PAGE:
The one problem I had was getting the standard aircap to work. I think the problem is that the o-ring behind the cap is so thin that when you screw the cap down snug, it blocks the air port. I stretched a thicker 3/8" o-ring onto the body in it's place, and it works much better now, although you still have to get it just right to work, which can take a lot of fussing. No such problem with the fan cap. Another thing you can try is to remove the o-ring and wrap the threads in plumber's tape.
So in summary, using an airbrush turns out to be much easier than I ever envisioned, and you can spray materials that are not intended to be sprayed. The fan aircap and larger available orifices take this airbrush into the range of a small spray gun, while available smaller orifices make it suitable for art or modeling.
December 15, 2014
Rated 5 out of 5Â by ThisOldGarageNJ Great Spray !!!
This Preval sprayer is a high quality piece of equipment. It comes in a very nice wood storage box with all your equipment. Very finely machined and polshed and works as good as it looks. It can be run off the cans of air as well as a compressor. For testing purposes I bought airbrush paint which means its prethinned and you dont have to do it.
It can be used for touch ups, auto or home, stenciling a border around a room, even fake tatoos as well as nail art and face painting. I filled the cup with paint and hooked it up to a small compressor and it painted beautifully right out of the box with no adjustments or problems. Painting with it is almost fun and cleanup is a breeze, I just ran some alcohol thru the sprayer and scrubbed a little with a small brush and it was done. It comes with 2 nozzles fine and coarse, (see picture) I soaked them in alcohol to clean, One note of caution, There is a mall rubber o-ring behind the nozzles, be careful not to lose it as sometimes it would stick to the nozzle when unscrewing.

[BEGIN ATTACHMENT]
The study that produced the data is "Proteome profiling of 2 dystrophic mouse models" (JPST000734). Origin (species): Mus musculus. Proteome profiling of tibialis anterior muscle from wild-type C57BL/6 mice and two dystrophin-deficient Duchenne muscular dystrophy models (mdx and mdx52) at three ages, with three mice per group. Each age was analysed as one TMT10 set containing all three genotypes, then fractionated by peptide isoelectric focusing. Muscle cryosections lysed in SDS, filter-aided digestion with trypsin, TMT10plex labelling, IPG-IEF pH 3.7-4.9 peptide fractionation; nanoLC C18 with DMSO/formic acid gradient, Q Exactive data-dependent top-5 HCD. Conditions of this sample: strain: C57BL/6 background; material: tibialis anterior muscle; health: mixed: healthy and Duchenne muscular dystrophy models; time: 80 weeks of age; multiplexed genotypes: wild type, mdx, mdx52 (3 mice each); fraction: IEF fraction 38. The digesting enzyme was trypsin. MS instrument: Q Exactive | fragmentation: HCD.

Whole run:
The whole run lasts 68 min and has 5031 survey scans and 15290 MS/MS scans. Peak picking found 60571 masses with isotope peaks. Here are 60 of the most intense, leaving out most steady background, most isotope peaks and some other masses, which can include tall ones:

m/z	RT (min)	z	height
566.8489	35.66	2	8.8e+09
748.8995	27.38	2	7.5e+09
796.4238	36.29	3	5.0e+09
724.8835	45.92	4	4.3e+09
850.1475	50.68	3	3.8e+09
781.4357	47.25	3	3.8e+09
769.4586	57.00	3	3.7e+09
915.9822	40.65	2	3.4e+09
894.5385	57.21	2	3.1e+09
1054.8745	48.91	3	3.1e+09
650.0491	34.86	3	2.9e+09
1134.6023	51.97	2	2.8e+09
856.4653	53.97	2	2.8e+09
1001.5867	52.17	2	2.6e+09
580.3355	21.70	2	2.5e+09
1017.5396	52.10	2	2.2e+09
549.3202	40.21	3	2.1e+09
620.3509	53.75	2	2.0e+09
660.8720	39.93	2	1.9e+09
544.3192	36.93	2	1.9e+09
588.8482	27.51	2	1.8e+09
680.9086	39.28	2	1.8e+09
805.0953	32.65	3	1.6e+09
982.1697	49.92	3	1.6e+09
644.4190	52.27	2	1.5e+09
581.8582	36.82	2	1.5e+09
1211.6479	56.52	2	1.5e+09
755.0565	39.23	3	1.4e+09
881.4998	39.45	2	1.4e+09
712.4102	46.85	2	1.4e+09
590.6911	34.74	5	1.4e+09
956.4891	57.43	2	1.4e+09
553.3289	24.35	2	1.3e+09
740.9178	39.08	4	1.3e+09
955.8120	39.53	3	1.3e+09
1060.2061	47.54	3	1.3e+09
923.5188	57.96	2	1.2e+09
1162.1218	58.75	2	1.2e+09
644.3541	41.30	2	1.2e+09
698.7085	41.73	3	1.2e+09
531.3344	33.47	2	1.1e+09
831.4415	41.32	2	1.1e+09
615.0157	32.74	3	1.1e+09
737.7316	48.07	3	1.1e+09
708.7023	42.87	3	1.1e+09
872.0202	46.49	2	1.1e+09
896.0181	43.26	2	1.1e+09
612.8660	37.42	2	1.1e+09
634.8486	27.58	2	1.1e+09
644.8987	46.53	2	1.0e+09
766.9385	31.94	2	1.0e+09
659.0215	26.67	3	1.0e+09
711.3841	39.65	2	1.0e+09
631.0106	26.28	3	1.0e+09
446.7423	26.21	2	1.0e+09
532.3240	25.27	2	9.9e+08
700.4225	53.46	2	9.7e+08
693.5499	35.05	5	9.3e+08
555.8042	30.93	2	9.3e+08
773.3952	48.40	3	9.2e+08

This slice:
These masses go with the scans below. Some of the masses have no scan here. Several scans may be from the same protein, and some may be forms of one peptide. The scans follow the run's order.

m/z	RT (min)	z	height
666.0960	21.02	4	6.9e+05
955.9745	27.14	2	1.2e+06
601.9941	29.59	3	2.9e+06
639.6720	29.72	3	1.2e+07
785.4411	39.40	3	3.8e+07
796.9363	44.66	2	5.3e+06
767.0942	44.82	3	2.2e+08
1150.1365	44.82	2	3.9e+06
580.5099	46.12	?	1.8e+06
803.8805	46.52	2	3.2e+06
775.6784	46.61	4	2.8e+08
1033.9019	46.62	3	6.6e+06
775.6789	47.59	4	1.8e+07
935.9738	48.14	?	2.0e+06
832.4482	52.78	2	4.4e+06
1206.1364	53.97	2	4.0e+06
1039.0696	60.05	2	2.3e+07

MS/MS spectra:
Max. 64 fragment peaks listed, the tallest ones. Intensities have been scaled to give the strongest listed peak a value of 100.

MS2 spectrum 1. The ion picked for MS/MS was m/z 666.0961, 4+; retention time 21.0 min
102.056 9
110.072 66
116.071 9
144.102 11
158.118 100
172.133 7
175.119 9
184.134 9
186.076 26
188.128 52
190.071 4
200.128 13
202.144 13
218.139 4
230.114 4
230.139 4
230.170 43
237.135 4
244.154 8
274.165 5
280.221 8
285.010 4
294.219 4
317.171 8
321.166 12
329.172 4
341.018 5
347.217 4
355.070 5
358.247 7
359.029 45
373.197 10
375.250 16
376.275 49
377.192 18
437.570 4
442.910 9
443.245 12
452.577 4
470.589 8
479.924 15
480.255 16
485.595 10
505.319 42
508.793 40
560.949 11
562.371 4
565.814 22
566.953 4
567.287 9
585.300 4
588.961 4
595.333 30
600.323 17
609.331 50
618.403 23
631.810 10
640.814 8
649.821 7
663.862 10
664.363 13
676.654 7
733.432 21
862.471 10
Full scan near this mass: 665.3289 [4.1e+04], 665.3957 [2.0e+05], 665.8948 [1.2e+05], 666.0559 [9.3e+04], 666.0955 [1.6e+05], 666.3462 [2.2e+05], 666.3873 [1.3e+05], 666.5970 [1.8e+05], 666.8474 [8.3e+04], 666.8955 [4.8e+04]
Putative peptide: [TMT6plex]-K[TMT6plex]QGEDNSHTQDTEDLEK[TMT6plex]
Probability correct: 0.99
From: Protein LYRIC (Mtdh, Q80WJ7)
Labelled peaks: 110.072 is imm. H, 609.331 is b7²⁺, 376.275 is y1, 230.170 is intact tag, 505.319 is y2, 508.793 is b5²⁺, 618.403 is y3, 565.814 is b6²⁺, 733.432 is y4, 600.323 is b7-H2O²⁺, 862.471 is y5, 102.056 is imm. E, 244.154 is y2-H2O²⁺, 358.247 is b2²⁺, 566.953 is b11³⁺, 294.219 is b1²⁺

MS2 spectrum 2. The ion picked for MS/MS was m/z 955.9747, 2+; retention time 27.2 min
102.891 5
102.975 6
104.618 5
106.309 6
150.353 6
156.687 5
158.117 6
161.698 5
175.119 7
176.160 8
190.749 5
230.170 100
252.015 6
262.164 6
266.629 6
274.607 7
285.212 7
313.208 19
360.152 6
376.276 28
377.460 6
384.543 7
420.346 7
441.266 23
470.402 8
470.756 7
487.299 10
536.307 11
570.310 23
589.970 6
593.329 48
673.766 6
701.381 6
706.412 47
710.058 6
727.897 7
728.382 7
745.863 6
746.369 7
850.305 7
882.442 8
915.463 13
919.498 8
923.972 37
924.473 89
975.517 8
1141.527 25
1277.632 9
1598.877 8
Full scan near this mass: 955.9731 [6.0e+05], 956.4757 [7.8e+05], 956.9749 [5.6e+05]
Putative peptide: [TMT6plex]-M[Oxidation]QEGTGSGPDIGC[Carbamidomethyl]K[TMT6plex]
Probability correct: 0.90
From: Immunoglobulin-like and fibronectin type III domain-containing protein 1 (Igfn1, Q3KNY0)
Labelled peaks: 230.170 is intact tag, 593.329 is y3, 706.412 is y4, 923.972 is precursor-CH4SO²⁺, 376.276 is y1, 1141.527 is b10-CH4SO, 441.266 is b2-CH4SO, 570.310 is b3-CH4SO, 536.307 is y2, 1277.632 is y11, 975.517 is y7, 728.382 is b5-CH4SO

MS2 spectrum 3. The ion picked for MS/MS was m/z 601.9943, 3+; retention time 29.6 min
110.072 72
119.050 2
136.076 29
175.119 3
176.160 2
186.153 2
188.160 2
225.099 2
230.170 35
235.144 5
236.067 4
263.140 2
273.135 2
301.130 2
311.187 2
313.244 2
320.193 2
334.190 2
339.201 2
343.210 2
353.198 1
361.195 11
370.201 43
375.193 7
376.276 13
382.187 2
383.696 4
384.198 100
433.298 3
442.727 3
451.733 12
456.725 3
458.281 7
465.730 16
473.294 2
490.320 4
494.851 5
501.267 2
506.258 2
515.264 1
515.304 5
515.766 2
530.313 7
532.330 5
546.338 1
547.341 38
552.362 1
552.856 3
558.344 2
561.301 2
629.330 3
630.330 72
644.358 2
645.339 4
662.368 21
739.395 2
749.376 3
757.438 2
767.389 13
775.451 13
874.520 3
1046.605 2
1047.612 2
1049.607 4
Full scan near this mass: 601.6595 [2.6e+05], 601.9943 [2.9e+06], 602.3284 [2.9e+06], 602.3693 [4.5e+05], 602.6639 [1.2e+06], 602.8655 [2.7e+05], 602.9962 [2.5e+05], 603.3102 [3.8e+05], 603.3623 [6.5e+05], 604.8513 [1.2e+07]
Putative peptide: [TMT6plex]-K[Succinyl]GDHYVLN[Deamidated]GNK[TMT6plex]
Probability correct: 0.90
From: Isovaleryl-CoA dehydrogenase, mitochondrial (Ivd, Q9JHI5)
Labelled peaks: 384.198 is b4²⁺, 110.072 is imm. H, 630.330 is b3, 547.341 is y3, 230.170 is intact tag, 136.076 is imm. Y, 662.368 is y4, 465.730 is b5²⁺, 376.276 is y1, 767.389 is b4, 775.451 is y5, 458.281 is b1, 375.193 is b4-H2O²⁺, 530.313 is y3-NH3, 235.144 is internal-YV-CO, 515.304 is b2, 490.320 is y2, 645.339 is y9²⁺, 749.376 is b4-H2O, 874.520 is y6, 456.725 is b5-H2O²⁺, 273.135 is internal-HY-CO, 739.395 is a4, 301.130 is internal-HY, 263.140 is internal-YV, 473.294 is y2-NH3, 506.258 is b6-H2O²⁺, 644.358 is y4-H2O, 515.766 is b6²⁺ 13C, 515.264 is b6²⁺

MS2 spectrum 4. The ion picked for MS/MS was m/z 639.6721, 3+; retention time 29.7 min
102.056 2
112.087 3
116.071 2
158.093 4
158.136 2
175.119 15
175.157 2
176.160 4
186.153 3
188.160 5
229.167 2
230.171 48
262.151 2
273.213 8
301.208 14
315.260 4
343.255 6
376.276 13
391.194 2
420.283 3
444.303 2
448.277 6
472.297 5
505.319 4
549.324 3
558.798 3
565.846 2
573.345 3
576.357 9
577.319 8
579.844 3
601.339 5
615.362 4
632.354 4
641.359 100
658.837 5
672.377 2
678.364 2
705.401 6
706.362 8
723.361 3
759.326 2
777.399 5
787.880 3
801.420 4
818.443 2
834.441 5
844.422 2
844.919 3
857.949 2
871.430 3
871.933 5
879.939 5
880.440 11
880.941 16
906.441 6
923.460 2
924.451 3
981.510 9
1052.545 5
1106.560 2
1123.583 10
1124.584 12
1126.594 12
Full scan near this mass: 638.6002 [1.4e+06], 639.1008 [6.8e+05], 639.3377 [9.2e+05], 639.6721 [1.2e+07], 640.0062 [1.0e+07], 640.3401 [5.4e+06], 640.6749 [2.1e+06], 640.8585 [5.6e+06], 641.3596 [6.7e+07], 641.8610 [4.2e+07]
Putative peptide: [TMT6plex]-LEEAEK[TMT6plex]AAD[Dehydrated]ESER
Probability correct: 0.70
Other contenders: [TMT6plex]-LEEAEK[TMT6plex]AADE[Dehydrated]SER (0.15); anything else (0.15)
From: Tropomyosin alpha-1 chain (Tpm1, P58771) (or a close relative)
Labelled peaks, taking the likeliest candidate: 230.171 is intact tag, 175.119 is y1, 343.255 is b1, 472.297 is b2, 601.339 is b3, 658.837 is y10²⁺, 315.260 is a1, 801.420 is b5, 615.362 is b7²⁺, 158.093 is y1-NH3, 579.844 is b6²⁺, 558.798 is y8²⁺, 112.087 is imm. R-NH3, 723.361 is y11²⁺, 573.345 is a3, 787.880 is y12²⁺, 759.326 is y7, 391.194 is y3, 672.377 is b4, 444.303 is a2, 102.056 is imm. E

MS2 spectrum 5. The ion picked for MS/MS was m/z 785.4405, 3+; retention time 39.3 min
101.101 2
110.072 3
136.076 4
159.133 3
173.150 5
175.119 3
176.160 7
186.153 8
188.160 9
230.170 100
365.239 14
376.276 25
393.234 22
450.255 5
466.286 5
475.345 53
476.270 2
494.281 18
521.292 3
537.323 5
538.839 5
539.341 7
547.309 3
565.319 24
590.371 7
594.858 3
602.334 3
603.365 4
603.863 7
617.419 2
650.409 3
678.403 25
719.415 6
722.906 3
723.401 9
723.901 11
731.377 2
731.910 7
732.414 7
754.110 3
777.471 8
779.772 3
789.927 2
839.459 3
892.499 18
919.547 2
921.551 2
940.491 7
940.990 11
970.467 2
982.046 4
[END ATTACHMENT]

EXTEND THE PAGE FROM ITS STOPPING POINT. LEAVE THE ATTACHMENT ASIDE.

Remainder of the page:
I cant say enough what a quality piece of equipment this is and the price you're paying is well worth it and you wont be dissapointed, This is a tool that if properly maintained will last you a lifetime......
September 10, 2014
Rated 5 out of 5Â by LosRubios Great air brush for hobbyist or professional use